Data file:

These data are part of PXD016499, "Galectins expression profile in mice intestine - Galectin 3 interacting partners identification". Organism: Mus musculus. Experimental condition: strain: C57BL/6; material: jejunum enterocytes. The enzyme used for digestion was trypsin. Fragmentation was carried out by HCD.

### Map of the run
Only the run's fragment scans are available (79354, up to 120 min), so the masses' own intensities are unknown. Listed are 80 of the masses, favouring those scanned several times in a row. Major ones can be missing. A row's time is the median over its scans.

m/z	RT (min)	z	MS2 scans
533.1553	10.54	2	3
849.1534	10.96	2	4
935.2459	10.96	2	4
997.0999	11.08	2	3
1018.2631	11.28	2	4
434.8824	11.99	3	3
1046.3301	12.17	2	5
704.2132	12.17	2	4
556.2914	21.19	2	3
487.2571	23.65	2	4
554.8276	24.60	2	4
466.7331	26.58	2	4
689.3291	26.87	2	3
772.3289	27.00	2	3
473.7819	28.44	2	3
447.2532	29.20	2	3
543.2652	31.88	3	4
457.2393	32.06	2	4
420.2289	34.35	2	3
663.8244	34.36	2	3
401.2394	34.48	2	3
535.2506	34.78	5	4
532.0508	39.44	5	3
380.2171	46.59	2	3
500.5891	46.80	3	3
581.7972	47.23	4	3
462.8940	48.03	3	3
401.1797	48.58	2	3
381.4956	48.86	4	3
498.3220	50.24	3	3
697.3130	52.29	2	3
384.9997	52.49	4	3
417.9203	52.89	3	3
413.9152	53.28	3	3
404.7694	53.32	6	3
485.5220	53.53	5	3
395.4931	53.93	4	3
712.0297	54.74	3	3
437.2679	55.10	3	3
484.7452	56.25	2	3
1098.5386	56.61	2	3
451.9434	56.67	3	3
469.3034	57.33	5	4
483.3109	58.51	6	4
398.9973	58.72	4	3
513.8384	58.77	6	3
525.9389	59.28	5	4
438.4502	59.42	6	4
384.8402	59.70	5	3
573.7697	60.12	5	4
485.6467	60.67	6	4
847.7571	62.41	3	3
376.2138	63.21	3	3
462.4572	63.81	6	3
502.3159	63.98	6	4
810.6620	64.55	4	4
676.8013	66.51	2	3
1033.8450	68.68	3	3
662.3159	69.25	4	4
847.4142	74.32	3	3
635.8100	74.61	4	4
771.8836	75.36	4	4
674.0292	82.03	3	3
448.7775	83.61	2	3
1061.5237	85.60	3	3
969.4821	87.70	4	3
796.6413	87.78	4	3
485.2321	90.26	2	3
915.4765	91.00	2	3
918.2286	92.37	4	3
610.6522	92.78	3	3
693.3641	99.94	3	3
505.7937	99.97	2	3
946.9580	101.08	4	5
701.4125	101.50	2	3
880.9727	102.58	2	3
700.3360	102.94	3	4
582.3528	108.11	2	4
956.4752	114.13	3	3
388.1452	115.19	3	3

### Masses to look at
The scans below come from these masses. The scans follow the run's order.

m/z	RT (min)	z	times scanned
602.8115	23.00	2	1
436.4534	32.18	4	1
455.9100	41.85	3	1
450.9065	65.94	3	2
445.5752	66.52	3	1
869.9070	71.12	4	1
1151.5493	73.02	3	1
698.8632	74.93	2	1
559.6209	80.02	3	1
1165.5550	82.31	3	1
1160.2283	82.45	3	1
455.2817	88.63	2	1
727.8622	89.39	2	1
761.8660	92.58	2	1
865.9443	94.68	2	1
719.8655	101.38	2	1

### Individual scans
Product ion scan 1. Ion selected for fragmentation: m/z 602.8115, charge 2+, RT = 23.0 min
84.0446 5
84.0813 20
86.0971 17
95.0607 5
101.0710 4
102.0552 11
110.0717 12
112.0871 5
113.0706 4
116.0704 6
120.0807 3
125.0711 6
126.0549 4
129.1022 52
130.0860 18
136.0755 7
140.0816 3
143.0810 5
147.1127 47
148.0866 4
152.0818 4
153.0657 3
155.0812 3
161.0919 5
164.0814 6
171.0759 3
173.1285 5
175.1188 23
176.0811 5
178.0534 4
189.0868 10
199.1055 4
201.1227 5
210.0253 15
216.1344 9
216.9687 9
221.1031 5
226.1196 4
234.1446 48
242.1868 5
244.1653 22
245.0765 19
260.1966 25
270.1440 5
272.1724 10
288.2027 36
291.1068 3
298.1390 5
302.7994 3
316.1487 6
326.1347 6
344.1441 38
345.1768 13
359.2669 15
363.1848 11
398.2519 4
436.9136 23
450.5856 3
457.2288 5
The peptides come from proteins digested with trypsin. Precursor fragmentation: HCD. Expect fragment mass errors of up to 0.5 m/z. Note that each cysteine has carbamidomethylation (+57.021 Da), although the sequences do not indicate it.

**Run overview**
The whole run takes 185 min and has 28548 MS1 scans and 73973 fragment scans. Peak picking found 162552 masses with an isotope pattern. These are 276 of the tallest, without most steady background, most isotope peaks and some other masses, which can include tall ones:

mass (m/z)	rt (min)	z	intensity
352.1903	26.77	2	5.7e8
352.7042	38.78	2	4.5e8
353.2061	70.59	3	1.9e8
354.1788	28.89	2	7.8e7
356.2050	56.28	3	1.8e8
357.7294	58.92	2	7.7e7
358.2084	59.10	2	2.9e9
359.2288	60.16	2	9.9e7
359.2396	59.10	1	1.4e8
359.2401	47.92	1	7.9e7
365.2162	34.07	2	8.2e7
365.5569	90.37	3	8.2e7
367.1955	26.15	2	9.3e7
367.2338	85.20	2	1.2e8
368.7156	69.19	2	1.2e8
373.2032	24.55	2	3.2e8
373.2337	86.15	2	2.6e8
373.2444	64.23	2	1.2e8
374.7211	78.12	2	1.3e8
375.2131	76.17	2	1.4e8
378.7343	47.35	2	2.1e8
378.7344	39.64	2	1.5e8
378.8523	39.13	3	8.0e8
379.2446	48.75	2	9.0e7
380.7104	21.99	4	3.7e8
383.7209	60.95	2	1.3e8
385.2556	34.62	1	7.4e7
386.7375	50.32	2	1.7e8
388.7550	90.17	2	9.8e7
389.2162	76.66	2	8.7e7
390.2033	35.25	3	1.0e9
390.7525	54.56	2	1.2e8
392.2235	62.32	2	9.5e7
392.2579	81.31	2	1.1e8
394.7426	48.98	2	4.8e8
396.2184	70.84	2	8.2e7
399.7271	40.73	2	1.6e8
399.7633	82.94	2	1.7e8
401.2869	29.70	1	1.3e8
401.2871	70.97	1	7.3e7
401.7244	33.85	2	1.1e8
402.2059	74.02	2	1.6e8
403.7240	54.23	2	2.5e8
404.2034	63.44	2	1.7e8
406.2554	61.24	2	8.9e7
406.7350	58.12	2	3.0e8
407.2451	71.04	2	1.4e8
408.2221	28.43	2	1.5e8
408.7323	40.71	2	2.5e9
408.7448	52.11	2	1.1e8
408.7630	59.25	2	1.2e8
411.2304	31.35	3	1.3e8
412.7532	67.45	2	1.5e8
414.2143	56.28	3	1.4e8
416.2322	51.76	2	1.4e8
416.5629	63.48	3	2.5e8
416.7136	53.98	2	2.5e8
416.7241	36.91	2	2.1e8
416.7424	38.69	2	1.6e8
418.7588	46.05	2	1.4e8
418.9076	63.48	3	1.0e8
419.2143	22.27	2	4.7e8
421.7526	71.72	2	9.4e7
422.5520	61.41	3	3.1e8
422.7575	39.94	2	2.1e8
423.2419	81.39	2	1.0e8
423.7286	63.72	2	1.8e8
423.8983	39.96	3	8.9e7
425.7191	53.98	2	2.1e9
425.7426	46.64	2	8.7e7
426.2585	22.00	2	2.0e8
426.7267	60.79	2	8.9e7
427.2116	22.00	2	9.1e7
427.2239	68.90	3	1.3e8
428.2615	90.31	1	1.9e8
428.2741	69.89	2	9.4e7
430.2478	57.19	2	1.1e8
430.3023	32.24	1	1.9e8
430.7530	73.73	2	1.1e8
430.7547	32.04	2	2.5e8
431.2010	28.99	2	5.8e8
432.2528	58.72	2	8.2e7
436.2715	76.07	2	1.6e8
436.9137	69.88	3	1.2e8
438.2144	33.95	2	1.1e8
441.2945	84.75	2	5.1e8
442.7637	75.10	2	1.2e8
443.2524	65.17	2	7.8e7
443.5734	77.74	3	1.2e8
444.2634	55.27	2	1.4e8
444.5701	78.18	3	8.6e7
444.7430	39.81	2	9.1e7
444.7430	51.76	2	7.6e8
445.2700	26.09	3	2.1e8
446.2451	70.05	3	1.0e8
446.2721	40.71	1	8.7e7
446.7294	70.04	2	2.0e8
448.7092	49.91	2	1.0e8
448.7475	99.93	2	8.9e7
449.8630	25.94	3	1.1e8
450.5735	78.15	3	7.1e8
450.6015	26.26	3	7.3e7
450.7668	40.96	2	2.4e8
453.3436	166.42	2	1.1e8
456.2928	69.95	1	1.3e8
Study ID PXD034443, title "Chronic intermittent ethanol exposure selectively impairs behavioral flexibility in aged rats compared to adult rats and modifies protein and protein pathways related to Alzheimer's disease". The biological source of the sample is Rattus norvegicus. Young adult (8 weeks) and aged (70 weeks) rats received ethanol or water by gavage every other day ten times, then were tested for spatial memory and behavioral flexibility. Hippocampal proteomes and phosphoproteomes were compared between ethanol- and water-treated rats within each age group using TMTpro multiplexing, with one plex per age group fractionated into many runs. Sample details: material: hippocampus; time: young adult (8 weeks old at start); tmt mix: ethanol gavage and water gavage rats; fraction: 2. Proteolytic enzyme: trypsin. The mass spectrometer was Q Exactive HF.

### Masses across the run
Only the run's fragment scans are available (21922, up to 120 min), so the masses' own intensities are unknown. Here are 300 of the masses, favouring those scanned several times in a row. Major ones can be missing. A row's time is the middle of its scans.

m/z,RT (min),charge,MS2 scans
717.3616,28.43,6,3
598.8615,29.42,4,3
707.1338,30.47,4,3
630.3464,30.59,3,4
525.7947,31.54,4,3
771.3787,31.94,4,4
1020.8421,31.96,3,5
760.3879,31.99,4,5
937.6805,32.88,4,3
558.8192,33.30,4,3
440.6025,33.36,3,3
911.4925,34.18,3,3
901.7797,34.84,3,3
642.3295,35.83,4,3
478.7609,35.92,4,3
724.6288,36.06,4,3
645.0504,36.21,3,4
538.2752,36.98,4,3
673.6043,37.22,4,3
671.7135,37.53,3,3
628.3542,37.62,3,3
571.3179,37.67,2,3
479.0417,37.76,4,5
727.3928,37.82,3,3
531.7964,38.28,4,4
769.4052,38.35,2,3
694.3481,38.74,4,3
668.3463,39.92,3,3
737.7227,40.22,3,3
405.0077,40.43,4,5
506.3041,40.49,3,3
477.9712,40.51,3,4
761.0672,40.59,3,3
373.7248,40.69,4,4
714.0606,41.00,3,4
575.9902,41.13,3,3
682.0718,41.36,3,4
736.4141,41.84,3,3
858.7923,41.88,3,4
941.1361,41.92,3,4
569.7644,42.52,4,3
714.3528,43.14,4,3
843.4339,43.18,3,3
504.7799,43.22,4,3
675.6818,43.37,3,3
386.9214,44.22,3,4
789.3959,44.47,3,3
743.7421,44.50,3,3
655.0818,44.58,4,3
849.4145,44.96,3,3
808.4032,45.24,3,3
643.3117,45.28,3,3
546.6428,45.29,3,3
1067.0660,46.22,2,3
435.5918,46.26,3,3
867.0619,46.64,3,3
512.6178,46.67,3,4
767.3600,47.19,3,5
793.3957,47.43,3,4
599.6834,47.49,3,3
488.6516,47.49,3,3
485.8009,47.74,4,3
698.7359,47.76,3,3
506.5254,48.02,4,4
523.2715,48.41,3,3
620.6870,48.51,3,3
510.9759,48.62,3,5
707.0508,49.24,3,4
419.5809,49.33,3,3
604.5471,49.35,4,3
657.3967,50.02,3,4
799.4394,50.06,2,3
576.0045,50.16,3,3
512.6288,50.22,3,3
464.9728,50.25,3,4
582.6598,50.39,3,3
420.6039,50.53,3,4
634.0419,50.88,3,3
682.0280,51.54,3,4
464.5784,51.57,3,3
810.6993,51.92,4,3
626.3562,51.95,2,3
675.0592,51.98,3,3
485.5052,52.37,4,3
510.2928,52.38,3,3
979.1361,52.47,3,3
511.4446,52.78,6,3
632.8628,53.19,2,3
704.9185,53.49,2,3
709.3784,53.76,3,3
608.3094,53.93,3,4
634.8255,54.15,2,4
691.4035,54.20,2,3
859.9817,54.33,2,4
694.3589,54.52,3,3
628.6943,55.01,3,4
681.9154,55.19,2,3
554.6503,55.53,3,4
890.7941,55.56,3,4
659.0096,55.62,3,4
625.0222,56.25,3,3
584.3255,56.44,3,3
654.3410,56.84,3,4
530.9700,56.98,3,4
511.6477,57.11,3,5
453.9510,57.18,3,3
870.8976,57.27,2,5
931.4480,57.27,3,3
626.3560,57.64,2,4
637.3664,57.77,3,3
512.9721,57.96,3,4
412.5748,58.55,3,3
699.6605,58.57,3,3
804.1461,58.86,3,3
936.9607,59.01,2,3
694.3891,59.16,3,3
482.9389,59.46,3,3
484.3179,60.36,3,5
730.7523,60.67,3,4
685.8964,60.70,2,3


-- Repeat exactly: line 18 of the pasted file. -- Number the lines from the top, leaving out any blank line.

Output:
772.3289	27.00	2	3